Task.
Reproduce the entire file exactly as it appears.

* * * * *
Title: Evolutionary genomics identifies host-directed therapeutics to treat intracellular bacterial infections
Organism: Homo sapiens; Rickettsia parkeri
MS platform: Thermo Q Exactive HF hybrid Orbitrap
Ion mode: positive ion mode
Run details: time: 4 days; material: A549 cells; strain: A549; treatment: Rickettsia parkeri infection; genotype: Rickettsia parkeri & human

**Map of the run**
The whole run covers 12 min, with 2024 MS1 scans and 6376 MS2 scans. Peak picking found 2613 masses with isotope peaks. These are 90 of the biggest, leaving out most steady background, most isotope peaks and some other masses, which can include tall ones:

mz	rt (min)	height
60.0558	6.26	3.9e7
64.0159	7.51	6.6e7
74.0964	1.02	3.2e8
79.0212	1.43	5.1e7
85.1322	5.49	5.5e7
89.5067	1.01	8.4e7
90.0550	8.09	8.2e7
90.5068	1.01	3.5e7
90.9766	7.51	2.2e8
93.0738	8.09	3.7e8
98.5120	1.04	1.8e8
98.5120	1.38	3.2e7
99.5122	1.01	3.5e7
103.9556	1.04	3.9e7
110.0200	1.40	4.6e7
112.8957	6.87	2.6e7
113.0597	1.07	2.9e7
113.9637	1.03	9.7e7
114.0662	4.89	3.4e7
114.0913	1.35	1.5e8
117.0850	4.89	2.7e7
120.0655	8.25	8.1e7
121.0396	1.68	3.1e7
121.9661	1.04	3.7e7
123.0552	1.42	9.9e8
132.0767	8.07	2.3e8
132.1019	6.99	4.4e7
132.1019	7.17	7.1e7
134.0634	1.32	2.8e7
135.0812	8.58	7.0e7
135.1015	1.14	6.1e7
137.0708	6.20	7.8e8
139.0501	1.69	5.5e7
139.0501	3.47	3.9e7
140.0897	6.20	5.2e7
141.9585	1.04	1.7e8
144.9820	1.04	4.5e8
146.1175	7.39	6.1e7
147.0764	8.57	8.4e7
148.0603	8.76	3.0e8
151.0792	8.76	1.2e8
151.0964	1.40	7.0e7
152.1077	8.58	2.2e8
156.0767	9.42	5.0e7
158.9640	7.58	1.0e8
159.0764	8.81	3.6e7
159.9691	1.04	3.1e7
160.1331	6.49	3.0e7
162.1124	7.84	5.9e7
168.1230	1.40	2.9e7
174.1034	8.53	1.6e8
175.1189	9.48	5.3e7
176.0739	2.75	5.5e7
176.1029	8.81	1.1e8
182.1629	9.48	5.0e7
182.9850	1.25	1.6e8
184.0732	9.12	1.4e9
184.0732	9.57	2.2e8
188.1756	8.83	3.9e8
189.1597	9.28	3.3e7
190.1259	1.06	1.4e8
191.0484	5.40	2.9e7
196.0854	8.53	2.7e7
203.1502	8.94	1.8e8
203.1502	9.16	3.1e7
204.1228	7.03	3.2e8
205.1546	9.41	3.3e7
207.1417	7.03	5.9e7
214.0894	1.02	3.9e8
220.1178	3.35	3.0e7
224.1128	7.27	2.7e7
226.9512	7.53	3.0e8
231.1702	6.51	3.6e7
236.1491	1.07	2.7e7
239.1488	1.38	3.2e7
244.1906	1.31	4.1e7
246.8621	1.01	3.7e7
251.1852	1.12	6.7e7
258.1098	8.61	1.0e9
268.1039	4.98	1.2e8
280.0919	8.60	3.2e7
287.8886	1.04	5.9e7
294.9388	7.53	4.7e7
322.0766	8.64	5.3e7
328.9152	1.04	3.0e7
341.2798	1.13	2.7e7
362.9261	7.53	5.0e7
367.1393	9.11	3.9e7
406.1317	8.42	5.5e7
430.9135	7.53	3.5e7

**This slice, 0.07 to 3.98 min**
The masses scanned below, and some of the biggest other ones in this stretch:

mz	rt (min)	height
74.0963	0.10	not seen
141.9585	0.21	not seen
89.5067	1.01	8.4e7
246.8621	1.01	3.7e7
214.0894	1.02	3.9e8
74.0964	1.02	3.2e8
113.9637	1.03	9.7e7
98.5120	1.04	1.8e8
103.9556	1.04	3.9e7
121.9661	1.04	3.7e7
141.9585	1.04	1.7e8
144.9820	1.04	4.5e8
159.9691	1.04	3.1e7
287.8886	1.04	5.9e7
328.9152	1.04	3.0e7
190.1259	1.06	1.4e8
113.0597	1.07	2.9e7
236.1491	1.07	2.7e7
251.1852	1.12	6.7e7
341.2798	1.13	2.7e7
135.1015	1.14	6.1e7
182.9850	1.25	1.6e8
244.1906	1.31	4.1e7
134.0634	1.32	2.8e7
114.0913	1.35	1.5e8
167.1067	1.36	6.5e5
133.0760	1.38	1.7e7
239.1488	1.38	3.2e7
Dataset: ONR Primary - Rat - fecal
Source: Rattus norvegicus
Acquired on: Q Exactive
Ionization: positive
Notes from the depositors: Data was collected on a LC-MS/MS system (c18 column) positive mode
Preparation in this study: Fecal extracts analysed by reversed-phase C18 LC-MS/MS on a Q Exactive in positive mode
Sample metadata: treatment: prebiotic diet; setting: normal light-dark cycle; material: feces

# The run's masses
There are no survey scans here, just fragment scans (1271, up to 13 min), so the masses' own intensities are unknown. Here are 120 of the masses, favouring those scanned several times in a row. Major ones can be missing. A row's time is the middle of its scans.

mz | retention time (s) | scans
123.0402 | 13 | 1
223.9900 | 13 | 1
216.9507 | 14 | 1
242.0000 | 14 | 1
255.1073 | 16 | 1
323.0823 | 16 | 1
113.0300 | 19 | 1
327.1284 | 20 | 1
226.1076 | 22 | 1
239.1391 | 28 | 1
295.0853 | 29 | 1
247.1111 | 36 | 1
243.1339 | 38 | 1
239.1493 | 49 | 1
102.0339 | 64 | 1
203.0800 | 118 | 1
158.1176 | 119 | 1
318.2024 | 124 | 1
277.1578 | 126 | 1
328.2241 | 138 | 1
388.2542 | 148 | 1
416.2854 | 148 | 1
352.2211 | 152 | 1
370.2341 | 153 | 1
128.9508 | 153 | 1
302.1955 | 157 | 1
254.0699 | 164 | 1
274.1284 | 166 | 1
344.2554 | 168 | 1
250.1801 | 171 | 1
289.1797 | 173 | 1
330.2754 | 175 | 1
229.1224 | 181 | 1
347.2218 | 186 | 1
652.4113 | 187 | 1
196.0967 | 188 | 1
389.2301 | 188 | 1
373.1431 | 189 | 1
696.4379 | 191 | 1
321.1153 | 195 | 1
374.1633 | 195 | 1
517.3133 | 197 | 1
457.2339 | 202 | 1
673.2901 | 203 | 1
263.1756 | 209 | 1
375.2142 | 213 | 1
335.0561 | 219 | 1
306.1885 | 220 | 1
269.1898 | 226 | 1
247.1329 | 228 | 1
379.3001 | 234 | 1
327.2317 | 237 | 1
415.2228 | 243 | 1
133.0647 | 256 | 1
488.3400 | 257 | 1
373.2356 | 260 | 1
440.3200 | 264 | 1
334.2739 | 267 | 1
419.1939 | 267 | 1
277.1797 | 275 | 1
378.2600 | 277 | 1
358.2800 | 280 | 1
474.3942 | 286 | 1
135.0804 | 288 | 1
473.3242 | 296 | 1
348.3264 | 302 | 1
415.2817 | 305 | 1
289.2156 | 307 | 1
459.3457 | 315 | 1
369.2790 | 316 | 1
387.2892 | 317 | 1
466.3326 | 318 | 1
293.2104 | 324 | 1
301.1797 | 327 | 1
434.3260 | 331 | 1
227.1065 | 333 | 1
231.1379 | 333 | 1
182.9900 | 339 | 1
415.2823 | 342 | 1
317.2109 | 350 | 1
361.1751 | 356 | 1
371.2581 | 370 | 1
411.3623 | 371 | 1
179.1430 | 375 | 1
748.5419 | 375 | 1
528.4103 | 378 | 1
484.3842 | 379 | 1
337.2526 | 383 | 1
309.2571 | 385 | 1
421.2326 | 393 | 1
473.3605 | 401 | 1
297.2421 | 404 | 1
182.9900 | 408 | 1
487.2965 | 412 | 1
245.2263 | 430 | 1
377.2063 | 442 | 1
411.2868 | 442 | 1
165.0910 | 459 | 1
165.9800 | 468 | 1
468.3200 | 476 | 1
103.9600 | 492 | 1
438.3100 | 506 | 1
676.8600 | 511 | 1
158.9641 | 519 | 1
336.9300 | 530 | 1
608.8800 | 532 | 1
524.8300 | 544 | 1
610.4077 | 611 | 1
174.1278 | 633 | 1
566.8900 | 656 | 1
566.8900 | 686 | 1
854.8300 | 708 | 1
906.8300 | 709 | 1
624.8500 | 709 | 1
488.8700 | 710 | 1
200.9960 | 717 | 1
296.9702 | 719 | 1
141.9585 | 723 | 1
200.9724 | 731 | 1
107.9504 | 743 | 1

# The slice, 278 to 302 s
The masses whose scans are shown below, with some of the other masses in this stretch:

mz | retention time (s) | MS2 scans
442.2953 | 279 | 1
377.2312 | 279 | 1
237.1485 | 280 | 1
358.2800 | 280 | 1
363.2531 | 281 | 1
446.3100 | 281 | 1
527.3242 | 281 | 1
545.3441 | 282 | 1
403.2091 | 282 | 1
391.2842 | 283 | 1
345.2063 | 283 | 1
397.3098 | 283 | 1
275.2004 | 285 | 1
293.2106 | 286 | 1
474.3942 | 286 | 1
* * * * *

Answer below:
Title: Evolutionary genomics identifies host-directed therapeutics to treat intracellular bacterial infections
Organism: Homo sapiens; Rickettsia parkeri
MS platform: Thermo Q Exactive HF hybrid Orbitrap
Ion mode: positive ion mode
Run details: time: 4 days; material: A549 cells; strain: A549; treatment: Rickettsia parkeri infection; genotype: Rickettsia parkeri & human

**Map of the run**
The whole run covers 12 min, with 2024 MS1 scans and 6376 MS2 scans. Peak picking found 2613 masses with isotope peaks. These are 90 of the biggest, leaving out most steady background, most isotope peaks and some other masses, which can include tall ones:

mz	rt (min)	height
60.0558	6.26	3.9e7
64.0159	7.51	6.6e7
74.0964	1.02	3.2e8
79.0212	1.43	5.1e7
85.1322	5.49	5.5e7
89.5067	1.01	8.4e7
90.0550	8.09	8.2e7
90.5068	1.01	3.5e7
90.9766	7.51	2.2e8
93.0738	8.09	3.7e8
98.5120	1.04	1.8e8
98.5120	1.38	3.2e7
99.5122	1.01	3.5e7
103.9556	1.04	3.9e7
110.0200	1.40	4.6e7
112.8957	6.87	2.6e7
113.0597	1.07	2.9e7
113.9637	1.03	9.7e7
114.0662	4.89	3.4e7
114.0913	1.35	1.5e8
117.0850	4.89	2.7e7
120.0655	8.25	8.1e7
121.0396	1.68	3.1e7
121.9661	1.04	3.7e7
123.0552	1.42	9.9e8
132.0767	8.07	2.3e8
132.1019	6.99	4.4e7
132.1019	7.17	7.1e7
134.0634	1.32	2.8e7
135.0812	8.58	7.0e7
135.1015	1.14	6.1e7
137.0708	6.20	7.8e8
139.0501	1.69	5.5e7
139.0501	3.47	3.9e7
140.0897	6.20	5.2e7
141.9585	1.04	1.7e8
144.9820	1.04	4.5e8
146.1175	7.39	6.1e7
147.0764	8.57	8.4e7
148.0603	8.76	3.0e8
151.0792	8.76	1.2e8
151.0964	1.40	7.0e7
152.1077	8.58	2.2e8
156.0767	9.42	5.0e7
158.9640	7.58	1.0e8
159.0764	8.81	3.6e7
159.9691	1.04	3.1e7
160.1331	6.49	3.0e7
162.1124	7.84	5.9e7
168.1230	1.40	2.9e7
174.1034	8.53	1.6e8
175.1189	9.48	5.3e7
176.0739	2.75	5.5e7
176.1029	8.81	1.1e8
182.1629	9.48	5.0e7
182.9850	1.25	1.6e8
184.0732	9.12	1.4e9
184.0732	9.57	2.2e8
188.1756	8.83	3.9e8
189.1597	9.28	3.3e7
190.1259	1.06	1.4e8
191.0484	5.40	2.9e7
196.0854	8.53	2.7e7
203.1502	8.94	1.8e8
203.1502	9.16	3.1e7
204.1228	7.03	3.2e8
205.1546	9.41	3.3e7
207.1417	7.03	5.9e7
214.0894	1.02	3.9e8
220.1178	3.35	3.0e7
224.1128	7.27	2.7e7
226.9512	7.53	3.0e8
231.1702	6.51	3.6e7
236.1491	1.07	2.7e7
239.1488	1.38	3.2e7
244.1906	1.31	4.1e7
246.8621	1.01	3.7e7
251.1852	1.12	6.7e7
258.1098	8.61	1.0e9
268.1039	4.98	1.2e8
280.0919	8.60	3.2e7
287.8886	1.04	5.9e7
294.9388	7.53	4.7e7
322.0766	8.64	5.3e7
328.9152	1.04	3.0e7
341.2798	1.13	2.7e7
362.9261	7.53	5.0e7
367.1393	9.11	3.9e7
406.1317	8.42	5.5e7
430.9135	7.53	3.5e7

**This slice, 0.07 to 3.98 min**
The masses scanned below, and some of the biggest other ones in this stretch:

mz	rt (min)	height
74.0963	0.10	not seen
141.9585	0.21	not seen
89.5067	1.01	8.4e7
246.8621	1.01	3.7e7
214.0894	1.02	3.9e8
74.0964	1.02	3.2e8
113.9637	1.03	9.7e7
98.5120	1.04	1.8e8
103.9556	1.04	3.9e7
121.9661	1.04	3.7e7
141.9585	1.04	1.7e8
144.9820	1.04	4.5e8
159.9691	1.04	3.1e7
287.8886	1.04	5.9e7
328.9152	1.04	3.0e7
190.1259	1.06	1.4e8
113.0597	1.07	2.9e7
236.1491	1.07	2.7e7
251.1852	1.12	6.7e7
341.2798	1.13	2.7e7
135.1015	1.14	6.1e7
182.9850	1.25	1.6e8
244.1906	1.31	4.1e7
134.0634	1.32	2.8e7
114.0913	1.35	1.5e8
167.1067	1.36	6.5e5
133.0760	1.38	1.7e7
239.1488	1.38	3.2e7
Dataset: ONR Primary - Rat - fecal
Source: Rattus norvegicus
Acquired on: Q Exactive
Ionization: positive
Notes from the depositors: Data was collected on a LC-MS/MS system (c18 column) positive mode
Preparation in this study: Fecal extracts analysed by reversed-phase C18 LC-MS/MS on a Q Exactive in positive mode
Sample metadata: treatment: prebiotic diet; setting: normal light-dark cycle; material: feces

# The run's masses
There are no survey scans here, just fragment scans (1271, up to 13 min), so the masses' own intensities are unknown. Here are 120 of the masses, favouring those scanned several times in a row. Major ones can be missing. A row's time is the middle of its scans.

mz | retention time (s) | scans
123.0402 | 13 | 1
223.9900 | 13 | 1
216.9507 | 14 | 1
242.0000 | 14 | 1
255.1073 | 16 | 1
323.0823 | 16 | 1
113.0300 | 19 | 1
327.1284 | 20 | 1
226.1076 | 22 | 1
239.1391 | 28 | 1
295.0853 | 29 | 1
247.1111 | 36 | 1
243.1339 | 38 | 1
239.1493 | 49 | 1
102.0339 | 64 | 1
203.0800 | 118 | 1
158.1176 | 119 | 1
318.2024 | 124 | 1
277.1578 | 126 | 1
328.2241 | 138 | 1
388.2542 | 148 | 1
416.2854 | 148 | 1
352.2211 | 152 | 1
370.2341 | 153 | 1
128.9508 | 153 | 1
302.1955 | 157 | 1
254.0699 | 164 | 1
274.1284 | 166 | 1
344.2554 | 168 | 1
250.1801 | 171 | 1
289.1797 | 173 | 1
330.2754 | 175 | 1
229.1224 | 181 | 1
347.2218 | 186 | 1
652.4113 | 187 | 1
196.0967 | 188 | 1
389.2301 | 188 | 1
373.1431 | 189 | 1
696.4379 | 191 | 1
321.1153 | 195 | 1
374.1633 | 195 | 1
517.3133 | 197 | 1
457.2339 | 202 | 1
673.2901 | 203 | 1
263.1756 | 209 | 1
375.2142 | 213 | 1
335.0561 | 219 | 1
306.1885 | 220 | 1
269.1898 | 226 | 1
247.1329 | 228 | 1
379.3001 | 234 | 1
327.2317 | 237 | 1
415.2228 | 243 | 1
133.0647 | 256 | 1
488.3400 | 257 | 1
373.2356 | 260 | 1
440.3200 | 264 | 1
334.2739 | 267 | 1
419.1939 | 267 | 1
277.1797 | 275 | 1
378.2600 | 277 | 1
358.2800 | 280 | 1
474.3942 | 286 | 1
135.0804 | 288 | 1
473.3242 | 296 | 1
348.3264 | 302 | 1
415.2817 | 305 | 1
289.2156 | 307 | 1
459.3457 | 315 | 1
369.2790 | 316 | 1
387.2892 | 317 | 1
466.3326 | 318 | 1
293.2104 | 324 | 1
301.1797 | 327 | 1
434.3260 | 331 | 1
227.1065 | 333 | 1
231.1379 | 333 | 1
182.9900 | 339 | 1
415.2823 | 342 | 1
317.2109 | 350 | 1
361.1751 | 356 | 1
371.2581 | 370 | 1
411.3623 | 371 | 1
179.1430 | 375 | 1
748.5419 | 375 | 1
528.4103 | 378 | 1
484.3842 | 379 | 1
337.2526 | 383 | 1
309.2571 | 385 | 1
421.2326 | 393 | 1
473.3605 | 401 | 1
297.2421 | 404 | 1
182.9900 | 408 | 1
487.2965 | 412 | 1
245.2263 | 430 | 1
377.2063 | 442 | 1
411.2868 | 442 | 1
165.0910 | 459 | 1
165.9800 | 468 | 1
468.3200 | 476 | 1
103.9600 | 492 | 1
438.3100 | 506 | 1
676.8600 | 511 | 1
158.9641 | 519 | 1
336.9300 | 530 | 1
608.8800 | 532 | 1
524.8300 | 544 | 1
610.4077 | 611 | 1
174.1278 | 633 | 1
566.8900 | 656 | 1
566.8900 | 686 | 1
854.8300 | 708 | 1
906.8300 | 709 | 1
624.8500 | 709 | 1
488.8700 | 710 | 1
200.9960 | 717 | 1
296.9702 | 719 | 1
141.9585 | 723 | 1
200.9724 | 731 | 1
107.9504 | 743 | 1

# The slice, 278 to 302 s
The masses whose scans are shown below, with some of the other masses in this stretch:

mz | retention time (s) | MS2 scans
442.2953 | 279 | 1
377.2312 | 279 | 1
237.1485 | 280 | 1
358.2800 | 280 | 1
363.2531 | 281 | 1
446.3100 | 281 | 1
527.3242 | 281 | 1
545.3441 | 282 | 1
403.2091 | 282 | 1
391.2842 | 283 | 1
345.2063 | 283 | 1
397.3098 | 283 | 1
275.2004 | 285 | 1
293.2106 | 286 | 1
474.3942 | 286 | 1